On the surface The George Burns and Gracie Allen Show (1950-1958) appears like your typical early sitcom in the pioneering days of television. Gracie (Grace Allen) is a nutty and unsuppressible ditz who’s always mixing up words and meanings to delightfully malapropic comic effect, while her accountant husband, George (George Burns), is the cigar smoking straight-man. But look a little deeper and you see a subtly surreal meta tragedy of mythic proportions.
What I am about to recount to you are my observations surrounding the legendary sitcom. Granted, my findings are based only on personal experiences and not necessarily founded in actual science.
George (Burns, that is) exists in seemingly two different worlds. First there is the husband and straight-man role he occupies quite serviceably, but he also dons the role as the semi-omniscent narrator to the events of the show. The laughter induced by a recent scene ends, the lights go down, and George appears in front of a curtain—passing through the looking-glass—and he begins to explain things to the audience directly. He summarizes and he fills in missing scenes and he puffs his cigar. It appears as though he has one foot firmly planted in a different reality. But is the other side of the curtain the real reality or are the laughs only in his mind?
If the audience is indeed real then is George Burns some sort of droll demigod? He is privy to certain information on the stage, but not all. He knows events that recently occurred and he knows some things that he was not even present for and occasionally he knows a few minutes into the next scene that will arrive shortly, but he rarely knows the ultimate outcome of these scenes. He only knows where he just came from, what other characters are doing right now off-screen and he knows everything that happened earlier and some things that have yet to transpire. He is borderline psychic, but even if he knows the route things will take he is still doomed to go through the motions and see them through to the end.
Here is the show in a nutshell: George Burns narrates half the events as they really happen before they happen but then he gets interrupted by the action as its happening, like the “tape delay” has caught up with him and is sucking him back four minutes into the past. What a hellish existence.
After a few laughs and a few cigar puffs Burns leaves the audience and returns to the sitcom world where his powers are meaningless and unknown. What if he could tell them all: “Hey, I knew you would say that” or “Don’t let her in. She doesn’t really have pie”? Surely they’d take him for a madman. I am certain Gracie would have some wry misinformed quip to lighten the mood should they conflagrate him a witch.
George Burns is a trapped victim living between two dimensions each equally alienating in their own way. There exists, however, another disturbing element to the Burns and Allen Show. Like many sitcoms and variety shows of the era when TV was new, commercials were oft times eerily interwoven into the events of the plot. Television had yet to fully separate the programs from the sponsors and the results were a Twin Peaks-esque nightmare of drama-driven advertising. Frequently characters will appear with strange quasi-hidden posters or product samples. Claiming to have some relation to the Burns and Allen storyline they would invite themselves in, skitter through their phony setups only to reveal their ulterior motives. It’s forecast pretty loudly so it’s hard to miss an impending in-show commercial, yet they always manage to surprise me with their thinness and surreality.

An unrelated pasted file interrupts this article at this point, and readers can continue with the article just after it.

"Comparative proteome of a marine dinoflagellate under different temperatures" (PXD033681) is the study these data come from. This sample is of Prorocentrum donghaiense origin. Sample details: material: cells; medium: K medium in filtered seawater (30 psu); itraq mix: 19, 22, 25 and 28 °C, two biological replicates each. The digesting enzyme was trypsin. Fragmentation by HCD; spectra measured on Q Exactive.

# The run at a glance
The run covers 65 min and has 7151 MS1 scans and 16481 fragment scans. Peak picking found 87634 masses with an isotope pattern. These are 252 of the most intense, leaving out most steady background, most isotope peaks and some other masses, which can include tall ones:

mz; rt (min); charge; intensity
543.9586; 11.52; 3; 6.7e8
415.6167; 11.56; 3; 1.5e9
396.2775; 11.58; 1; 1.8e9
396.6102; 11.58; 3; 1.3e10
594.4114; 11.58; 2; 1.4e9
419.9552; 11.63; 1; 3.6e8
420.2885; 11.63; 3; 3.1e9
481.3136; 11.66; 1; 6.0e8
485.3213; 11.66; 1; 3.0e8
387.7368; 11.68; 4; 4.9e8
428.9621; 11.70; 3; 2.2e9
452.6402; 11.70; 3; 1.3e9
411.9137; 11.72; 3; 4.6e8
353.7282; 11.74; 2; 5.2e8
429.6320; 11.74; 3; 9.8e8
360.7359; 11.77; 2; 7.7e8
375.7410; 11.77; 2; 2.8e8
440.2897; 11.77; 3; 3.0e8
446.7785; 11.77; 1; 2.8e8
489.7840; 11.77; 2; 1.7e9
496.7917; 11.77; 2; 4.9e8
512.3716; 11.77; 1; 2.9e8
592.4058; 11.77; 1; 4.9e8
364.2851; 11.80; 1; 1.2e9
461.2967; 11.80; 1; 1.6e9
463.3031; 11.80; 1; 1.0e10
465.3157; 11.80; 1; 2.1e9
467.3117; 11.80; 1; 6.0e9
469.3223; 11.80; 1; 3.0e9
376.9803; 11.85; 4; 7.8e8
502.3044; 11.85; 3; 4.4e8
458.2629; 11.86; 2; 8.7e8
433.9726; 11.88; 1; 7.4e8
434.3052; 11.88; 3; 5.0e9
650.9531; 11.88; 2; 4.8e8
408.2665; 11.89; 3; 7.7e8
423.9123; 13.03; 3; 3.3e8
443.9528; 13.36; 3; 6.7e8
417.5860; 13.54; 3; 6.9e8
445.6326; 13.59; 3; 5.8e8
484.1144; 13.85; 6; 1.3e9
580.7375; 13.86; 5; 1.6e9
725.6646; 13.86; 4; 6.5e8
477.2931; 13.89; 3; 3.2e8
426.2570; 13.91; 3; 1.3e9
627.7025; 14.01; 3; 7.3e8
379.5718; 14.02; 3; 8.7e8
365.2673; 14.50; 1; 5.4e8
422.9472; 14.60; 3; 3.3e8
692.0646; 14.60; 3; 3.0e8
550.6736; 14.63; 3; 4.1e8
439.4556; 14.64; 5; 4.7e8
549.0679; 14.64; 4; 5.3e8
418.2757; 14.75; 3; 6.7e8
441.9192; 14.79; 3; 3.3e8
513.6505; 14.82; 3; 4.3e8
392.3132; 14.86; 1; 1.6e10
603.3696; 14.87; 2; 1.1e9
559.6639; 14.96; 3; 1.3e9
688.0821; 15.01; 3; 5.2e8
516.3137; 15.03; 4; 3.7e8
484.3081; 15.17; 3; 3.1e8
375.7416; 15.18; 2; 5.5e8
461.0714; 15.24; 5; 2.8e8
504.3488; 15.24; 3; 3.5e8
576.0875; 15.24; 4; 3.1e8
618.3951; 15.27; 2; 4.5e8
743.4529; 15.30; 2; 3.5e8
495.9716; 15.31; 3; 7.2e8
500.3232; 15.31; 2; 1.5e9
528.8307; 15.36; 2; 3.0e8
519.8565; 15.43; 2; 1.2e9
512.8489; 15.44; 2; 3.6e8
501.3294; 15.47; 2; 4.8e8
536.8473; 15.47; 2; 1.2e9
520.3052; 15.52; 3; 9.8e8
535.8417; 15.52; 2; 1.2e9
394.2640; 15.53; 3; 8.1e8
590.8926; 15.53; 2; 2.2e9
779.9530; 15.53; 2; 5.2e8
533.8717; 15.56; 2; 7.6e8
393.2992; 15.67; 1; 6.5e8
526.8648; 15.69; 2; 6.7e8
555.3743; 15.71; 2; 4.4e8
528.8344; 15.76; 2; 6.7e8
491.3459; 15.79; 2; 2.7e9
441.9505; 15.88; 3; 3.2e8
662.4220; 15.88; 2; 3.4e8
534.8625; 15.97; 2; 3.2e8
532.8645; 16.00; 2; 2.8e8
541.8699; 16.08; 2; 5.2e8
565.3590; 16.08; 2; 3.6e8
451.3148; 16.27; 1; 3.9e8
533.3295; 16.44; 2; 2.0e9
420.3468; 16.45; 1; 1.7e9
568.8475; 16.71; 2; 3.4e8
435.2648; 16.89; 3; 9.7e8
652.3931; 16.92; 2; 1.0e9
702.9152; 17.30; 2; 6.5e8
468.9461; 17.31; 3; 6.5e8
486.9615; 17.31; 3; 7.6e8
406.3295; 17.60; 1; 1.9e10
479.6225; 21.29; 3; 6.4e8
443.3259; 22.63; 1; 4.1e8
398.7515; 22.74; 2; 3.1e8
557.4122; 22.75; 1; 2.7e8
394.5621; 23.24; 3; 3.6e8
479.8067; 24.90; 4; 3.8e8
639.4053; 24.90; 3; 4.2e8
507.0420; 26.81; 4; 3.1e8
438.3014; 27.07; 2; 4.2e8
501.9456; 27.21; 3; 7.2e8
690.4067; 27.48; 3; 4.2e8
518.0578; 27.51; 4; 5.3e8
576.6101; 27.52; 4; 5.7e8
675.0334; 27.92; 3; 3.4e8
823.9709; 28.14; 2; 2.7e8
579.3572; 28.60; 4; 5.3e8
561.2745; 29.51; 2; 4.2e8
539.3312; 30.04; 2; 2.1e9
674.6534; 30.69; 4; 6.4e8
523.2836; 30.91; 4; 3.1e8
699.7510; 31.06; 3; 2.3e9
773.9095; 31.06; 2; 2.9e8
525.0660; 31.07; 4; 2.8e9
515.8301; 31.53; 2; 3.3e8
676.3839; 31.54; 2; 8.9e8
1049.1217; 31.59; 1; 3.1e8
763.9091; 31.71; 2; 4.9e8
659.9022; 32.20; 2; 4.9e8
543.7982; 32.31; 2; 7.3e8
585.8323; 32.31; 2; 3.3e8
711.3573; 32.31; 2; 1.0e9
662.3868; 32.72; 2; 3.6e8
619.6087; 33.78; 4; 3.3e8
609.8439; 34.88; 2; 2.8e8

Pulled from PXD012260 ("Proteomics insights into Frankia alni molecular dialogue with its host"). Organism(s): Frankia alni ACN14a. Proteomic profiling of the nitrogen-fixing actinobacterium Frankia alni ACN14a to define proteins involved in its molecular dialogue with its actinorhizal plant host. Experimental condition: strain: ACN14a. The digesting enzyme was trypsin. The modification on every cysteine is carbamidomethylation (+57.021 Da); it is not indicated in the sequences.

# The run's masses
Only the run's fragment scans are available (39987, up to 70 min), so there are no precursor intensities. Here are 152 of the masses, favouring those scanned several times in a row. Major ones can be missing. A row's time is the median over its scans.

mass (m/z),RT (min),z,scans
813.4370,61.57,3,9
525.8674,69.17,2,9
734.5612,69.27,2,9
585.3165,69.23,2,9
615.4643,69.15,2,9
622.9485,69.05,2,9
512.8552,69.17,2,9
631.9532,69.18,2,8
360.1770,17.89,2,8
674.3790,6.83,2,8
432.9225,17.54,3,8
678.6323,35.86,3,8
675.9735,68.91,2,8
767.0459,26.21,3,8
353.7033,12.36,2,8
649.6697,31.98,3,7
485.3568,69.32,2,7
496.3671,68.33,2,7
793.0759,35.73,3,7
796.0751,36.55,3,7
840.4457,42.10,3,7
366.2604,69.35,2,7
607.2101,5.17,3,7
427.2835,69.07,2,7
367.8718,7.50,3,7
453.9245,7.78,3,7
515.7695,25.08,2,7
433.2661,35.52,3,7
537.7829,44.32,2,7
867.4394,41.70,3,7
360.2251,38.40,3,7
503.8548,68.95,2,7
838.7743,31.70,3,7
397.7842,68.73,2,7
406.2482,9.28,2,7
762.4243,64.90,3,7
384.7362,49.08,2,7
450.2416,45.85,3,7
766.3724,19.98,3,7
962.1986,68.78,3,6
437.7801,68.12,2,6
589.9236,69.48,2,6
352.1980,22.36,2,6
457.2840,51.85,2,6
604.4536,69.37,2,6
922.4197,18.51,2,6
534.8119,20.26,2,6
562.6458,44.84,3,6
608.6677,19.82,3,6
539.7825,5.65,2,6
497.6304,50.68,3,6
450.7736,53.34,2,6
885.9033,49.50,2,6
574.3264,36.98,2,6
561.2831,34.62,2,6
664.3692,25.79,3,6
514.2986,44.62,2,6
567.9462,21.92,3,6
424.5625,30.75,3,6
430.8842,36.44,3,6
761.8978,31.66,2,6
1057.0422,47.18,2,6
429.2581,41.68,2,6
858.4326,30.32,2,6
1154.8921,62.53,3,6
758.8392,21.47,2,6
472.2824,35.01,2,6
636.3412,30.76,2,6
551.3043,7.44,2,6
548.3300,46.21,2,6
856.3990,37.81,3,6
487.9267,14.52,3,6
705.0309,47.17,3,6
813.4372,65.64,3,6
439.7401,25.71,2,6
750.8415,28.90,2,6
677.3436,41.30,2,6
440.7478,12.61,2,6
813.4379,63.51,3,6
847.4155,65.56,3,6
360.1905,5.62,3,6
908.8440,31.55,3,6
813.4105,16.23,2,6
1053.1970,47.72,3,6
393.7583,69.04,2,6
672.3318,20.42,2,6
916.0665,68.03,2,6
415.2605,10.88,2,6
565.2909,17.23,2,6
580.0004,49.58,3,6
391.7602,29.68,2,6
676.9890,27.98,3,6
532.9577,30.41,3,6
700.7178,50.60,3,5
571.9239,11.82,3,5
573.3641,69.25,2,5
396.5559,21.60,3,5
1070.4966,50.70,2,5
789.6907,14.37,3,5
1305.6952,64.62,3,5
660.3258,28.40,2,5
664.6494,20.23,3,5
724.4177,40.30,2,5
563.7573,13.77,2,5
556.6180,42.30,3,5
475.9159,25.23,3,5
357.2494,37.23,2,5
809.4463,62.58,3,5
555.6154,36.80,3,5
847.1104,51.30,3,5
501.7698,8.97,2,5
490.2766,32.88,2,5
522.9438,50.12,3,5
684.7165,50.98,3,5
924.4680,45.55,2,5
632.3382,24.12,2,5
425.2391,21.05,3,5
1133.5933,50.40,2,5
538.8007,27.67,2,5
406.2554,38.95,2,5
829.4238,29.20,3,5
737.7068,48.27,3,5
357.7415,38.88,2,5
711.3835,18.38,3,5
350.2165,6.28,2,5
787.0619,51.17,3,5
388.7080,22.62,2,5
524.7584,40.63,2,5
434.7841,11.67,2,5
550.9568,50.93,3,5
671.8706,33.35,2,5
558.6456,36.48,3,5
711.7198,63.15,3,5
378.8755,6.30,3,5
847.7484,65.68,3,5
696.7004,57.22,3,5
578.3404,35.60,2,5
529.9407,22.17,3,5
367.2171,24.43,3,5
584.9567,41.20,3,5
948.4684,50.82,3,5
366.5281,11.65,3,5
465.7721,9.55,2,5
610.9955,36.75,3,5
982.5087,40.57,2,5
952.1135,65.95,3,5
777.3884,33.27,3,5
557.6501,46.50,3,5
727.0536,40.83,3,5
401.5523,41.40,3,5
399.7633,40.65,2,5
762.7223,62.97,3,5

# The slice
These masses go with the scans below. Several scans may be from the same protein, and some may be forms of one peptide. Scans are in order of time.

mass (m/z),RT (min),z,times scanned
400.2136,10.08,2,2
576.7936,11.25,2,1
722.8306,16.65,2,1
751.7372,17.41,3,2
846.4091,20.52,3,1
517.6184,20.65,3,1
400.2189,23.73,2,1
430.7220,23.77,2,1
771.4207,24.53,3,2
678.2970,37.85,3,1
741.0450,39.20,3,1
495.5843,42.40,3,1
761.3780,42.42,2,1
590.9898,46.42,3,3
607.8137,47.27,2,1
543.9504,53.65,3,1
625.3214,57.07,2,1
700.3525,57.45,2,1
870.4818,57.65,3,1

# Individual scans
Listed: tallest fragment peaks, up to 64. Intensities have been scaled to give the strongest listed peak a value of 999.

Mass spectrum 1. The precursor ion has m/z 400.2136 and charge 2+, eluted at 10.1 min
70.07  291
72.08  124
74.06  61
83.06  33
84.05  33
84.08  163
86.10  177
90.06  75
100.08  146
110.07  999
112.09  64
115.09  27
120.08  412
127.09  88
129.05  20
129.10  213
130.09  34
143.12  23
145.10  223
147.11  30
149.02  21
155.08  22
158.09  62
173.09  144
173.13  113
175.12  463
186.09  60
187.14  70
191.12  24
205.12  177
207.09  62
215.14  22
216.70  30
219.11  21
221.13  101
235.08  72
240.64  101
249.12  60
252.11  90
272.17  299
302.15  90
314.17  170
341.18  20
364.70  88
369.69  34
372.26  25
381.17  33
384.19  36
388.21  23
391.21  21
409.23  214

Burns knows this scam (I think), yet he is powerless to stop it. Perhaps he is aware that if he stops the advertisers from doing their bizarre ritualistic spiel then Carnation Instant Milk Powder will pull the plug on the money-flow that sustains Burns and Allen. Essentially to stop them is suicide. But what quality of life does he really have? Who is George Burns really? Does he sleep in the world of separate twin-beds, sitcom setups, and no toilets or does he make camp in front of the curtain?
George Burns might have been a sort of failed Messiah. Perhaps he had it in his power to open up everyone’s eyes. He could have told the characters of the sham they were living. He could have given them the Pleasantville revelation that they are merely acting out a fictitious plot for the amusement of a savvy 50’s television audience. Maybe Burns could take Gracie and the cast by the hand and lead them to the other side of the curtain and open their eyes. But would this revelation not blow their mind? Think of the Square from Edwin Abbott Abbott’s mathematical masterpiece “Flatland.”
On occasion he does manage to pull Gracie to the other side, but her dimness of wit makes her ill-equipped to get a handle on things and she merely blathers on in character. Can she not recognize her salvation when it is at hand?
There is the risk that the studio audience on the other side of the curtain is just the hallucinatory manifestations of a deranged and deeply introspective George Burns. But how come Gracie pretends she can see it too when he transports her?
Maybe it’s a risk worth taking. They could escape the advertisements and the tinny laughter. Maybe color would even be granted the weary travelers. Would that then be Nirvana? Not the band, but the utopic state of being in the afterlife. Maybe the band. The British Nirvana from the 60s though, not the other one.
It is mere folly to speculate as Burns proved to be a failed Messiah. He never did bring divine revelation to his fellow cast members of this sick play. Maybe he was just a lost lesser X-Men who never realized his potential. Perhaps he never knew the others were not semi-psychic. How alone he must have felt.
No, George Burns was no Messiah.
But he did play God later.
…John Denver was a terrible actor.